Recently, much has written specifically about data mining's likely usefulness as a defense against terrorism. This posting takes "data mining" to mean a sophisticated and rigorous statistical analysis, and excludes data gathering functions. Privacy issues aside, claims have recently been made regarding data mining's technical capabilities as a tool in combating terrorism.
Very specific technical assertions have been made by other experts in this field, to the effect that predictive modeling is unlikely to provide a useful identification of individuals imminently carrying out physical attacks. The general reasoning has been that, despite the magnitude of their tragic handiwork, there have been too few positive instances for accurate model construction. As far as this specific assertion goes, I concur.
Unfortunately, this notion has somehow been expanded in the press, and in the on-line writings of authors who are not expert in this field. The much broader claim has been made that "data mining cannot help in the fight against terrorism because it does not work". Such overly general statements are demonstrably false. For example, a known significant component of international terrorism is its financing, notably through its use of money laundering, tax evasion and simple fraud. These financial crimes have been under attack by data mining for over 10 years.
Further, terrorist organizations, like other human organizations, involve human infrastructure. Behind the man actually conducting the attack stands a network of support personnel: handlers, trainers, planners and the like. I submit that data mining might be useful in identifying these individuals, given their much larger number. Whether or not this would work in practice could only be known by actually trying.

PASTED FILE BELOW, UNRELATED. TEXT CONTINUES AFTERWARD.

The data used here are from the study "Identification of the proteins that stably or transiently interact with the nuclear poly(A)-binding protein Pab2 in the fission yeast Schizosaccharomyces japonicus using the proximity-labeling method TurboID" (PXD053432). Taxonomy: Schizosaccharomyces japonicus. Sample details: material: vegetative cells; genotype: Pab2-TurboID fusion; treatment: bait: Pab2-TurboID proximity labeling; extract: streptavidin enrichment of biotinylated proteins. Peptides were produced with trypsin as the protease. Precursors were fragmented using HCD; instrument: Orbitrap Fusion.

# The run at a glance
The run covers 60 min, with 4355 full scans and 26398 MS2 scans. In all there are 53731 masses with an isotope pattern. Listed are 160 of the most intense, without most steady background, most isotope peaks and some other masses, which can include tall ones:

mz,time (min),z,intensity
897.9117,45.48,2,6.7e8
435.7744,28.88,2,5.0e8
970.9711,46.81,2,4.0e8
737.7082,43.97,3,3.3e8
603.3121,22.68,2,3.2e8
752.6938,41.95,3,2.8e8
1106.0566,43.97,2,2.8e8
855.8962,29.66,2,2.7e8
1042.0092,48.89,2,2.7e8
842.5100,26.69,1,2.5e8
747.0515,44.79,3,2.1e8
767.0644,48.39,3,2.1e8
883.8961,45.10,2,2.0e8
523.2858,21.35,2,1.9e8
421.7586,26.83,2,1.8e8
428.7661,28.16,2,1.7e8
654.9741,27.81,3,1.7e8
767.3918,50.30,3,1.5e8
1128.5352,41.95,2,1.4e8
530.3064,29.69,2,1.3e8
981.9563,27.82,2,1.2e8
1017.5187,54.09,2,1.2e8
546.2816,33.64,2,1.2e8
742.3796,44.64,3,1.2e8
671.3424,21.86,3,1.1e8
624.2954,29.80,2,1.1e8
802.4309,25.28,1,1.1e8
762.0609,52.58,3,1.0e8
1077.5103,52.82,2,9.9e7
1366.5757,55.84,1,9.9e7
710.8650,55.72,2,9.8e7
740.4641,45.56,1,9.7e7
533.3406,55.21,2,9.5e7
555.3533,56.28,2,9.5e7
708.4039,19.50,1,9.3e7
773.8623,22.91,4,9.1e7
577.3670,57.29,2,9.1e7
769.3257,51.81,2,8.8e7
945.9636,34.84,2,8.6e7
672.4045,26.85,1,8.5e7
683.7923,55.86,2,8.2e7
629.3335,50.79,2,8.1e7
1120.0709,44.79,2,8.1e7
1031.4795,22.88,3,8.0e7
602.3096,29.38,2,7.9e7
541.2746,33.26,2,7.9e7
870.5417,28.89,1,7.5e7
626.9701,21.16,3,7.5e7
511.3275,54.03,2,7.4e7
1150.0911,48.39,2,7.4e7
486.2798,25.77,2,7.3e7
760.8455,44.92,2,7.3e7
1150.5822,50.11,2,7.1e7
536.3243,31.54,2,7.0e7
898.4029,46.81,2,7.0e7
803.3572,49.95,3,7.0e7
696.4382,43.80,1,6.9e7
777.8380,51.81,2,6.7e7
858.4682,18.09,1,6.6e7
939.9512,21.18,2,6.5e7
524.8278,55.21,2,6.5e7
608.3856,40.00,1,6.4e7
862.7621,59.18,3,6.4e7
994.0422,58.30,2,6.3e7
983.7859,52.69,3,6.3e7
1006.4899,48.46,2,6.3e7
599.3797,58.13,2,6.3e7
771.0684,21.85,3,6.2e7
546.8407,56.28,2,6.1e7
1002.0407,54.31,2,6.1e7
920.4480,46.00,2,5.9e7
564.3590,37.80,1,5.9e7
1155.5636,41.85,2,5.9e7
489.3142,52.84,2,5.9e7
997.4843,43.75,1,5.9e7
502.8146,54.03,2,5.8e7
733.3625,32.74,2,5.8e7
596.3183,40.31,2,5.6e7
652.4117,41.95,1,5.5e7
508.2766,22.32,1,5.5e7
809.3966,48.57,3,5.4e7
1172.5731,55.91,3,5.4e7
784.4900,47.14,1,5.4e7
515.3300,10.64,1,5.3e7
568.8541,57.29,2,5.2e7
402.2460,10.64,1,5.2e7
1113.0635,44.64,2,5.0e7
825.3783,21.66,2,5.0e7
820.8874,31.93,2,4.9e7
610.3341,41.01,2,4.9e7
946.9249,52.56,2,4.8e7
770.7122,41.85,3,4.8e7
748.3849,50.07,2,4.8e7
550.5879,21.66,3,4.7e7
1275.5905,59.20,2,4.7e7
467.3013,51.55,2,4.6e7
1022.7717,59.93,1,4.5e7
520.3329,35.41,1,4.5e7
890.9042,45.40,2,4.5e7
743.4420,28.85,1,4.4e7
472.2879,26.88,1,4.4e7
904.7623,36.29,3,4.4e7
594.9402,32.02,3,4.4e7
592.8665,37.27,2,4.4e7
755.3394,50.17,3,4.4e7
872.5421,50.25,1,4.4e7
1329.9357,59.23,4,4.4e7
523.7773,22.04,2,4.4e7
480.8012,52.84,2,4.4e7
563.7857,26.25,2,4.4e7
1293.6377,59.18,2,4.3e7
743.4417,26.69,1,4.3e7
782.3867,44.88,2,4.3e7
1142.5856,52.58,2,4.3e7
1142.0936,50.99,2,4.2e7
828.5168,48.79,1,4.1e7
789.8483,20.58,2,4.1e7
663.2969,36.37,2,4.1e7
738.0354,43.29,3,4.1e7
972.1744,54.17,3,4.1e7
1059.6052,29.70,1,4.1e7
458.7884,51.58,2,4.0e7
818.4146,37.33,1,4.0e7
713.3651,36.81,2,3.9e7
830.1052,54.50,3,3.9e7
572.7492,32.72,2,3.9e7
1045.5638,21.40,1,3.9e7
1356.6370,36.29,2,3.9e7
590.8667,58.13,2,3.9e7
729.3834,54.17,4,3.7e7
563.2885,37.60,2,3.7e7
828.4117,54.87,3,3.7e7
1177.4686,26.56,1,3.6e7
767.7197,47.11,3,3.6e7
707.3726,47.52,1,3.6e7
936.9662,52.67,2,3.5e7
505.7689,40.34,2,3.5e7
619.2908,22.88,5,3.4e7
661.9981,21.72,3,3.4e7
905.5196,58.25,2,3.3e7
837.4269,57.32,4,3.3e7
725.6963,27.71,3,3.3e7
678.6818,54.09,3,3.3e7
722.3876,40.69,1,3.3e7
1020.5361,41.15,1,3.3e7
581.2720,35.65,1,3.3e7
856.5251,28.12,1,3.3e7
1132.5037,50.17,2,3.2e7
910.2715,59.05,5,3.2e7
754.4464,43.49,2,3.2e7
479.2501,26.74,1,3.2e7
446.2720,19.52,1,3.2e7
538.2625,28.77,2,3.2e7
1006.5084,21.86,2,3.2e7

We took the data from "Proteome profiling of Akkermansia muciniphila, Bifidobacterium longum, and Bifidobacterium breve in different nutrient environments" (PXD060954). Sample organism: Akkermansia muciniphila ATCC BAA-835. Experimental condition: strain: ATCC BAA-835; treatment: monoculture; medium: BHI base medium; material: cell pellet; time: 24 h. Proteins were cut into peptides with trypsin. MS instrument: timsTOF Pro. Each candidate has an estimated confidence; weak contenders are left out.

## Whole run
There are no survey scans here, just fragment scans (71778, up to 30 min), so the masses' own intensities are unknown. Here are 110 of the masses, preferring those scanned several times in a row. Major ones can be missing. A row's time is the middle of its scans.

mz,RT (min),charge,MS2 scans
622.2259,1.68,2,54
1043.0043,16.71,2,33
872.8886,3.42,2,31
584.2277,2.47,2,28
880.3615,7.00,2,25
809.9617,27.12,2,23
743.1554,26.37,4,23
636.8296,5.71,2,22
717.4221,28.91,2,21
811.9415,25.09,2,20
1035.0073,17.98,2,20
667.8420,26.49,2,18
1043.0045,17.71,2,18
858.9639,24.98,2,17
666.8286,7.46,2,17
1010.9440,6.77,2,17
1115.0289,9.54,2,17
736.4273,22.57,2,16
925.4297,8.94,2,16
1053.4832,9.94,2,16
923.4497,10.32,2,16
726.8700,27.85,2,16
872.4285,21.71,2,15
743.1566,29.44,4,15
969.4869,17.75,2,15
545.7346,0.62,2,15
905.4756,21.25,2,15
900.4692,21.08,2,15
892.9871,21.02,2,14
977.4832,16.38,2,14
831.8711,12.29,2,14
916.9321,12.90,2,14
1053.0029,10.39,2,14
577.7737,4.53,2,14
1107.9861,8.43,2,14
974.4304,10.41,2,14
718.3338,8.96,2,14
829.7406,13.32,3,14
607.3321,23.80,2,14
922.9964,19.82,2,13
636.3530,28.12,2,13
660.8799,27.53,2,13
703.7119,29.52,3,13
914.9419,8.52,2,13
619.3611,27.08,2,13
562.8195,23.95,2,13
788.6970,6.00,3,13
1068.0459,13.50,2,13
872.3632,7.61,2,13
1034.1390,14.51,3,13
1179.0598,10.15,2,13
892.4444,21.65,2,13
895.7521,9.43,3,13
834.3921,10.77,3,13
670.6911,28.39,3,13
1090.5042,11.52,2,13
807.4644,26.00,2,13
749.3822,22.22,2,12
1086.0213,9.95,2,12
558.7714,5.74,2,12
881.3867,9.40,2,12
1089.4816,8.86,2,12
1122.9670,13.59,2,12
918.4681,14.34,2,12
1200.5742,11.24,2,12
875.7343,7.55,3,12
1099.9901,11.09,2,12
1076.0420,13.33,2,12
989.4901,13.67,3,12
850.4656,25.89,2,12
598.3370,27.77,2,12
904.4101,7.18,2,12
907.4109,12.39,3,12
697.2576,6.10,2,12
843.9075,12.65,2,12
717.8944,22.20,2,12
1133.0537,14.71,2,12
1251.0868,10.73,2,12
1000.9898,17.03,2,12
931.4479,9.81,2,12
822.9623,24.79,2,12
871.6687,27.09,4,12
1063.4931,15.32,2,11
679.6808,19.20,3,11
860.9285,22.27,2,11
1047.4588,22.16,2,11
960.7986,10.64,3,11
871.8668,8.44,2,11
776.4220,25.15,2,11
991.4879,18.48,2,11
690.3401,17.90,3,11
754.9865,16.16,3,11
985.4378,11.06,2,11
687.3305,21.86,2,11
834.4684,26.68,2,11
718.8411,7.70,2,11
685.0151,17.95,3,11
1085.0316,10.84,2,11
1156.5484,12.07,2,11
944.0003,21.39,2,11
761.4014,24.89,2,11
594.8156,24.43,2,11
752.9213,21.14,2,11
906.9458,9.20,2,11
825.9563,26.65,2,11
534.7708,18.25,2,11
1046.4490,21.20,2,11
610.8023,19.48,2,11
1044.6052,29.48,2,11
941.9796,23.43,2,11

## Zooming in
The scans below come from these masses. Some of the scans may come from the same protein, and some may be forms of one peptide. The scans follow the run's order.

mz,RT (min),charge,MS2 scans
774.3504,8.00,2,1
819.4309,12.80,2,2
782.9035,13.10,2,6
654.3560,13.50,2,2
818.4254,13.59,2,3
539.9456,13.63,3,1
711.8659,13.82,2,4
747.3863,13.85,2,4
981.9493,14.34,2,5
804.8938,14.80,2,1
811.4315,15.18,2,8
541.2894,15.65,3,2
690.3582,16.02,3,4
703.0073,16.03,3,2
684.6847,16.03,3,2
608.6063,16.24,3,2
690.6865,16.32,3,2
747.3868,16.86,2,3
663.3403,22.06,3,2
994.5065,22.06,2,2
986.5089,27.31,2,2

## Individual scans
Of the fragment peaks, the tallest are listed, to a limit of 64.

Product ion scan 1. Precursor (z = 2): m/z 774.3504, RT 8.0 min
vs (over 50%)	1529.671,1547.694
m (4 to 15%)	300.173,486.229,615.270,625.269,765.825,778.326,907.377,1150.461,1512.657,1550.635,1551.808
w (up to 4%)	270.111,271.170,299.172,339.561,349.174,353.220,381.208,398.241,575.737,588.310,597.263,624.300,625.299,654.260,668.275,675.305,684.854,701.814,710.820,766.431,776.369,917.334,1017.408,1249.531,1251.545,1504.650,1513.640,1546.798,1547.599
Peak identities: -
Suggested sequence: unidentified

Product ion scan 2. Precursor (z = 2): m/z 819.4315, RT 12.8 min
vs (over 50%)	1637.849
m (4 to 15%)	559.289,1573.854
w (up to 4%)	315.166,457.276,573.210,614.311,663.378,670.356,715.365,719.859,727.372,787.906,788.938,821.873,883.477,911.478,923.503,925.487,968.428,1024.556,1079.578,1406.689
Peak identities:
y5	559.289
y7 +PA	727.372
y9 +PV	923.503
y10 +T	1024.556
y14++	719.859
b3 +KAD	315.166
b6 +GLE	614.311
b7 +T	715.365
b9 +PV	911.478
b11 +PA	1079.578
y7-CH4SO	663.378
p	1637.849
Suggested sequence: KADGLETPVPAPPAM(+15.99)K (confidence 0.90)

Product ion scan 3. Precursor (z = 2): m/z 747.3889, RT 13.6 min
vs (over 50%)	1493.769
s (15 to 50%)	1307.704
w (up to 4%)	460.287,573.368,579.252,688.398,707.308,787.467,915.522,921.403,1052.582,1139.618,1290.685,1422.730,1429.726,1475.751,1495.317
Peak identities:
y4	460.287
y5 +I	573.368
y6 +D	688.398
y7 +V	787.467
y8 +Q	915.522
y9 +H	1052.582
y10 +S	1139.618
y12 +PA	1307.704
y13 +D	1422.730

Last, the issues surrounding data mining's ability to tackle the problem of terrorism have frequently been dressed up in technical language by reference to the concepts of "false positives" and "false negatives", which I believe to be a straw-man argument. Solutions to classification problems frequently involve the assessment of probabilities, rather than simple "terrorist" / "non-terrorist" outputs. The output of data mining in this case should not be used as a replacement of the judicial branch, but as a guide: Estimated probabilities can be used to prioritize, rather than condemn, individuals under scrutiny.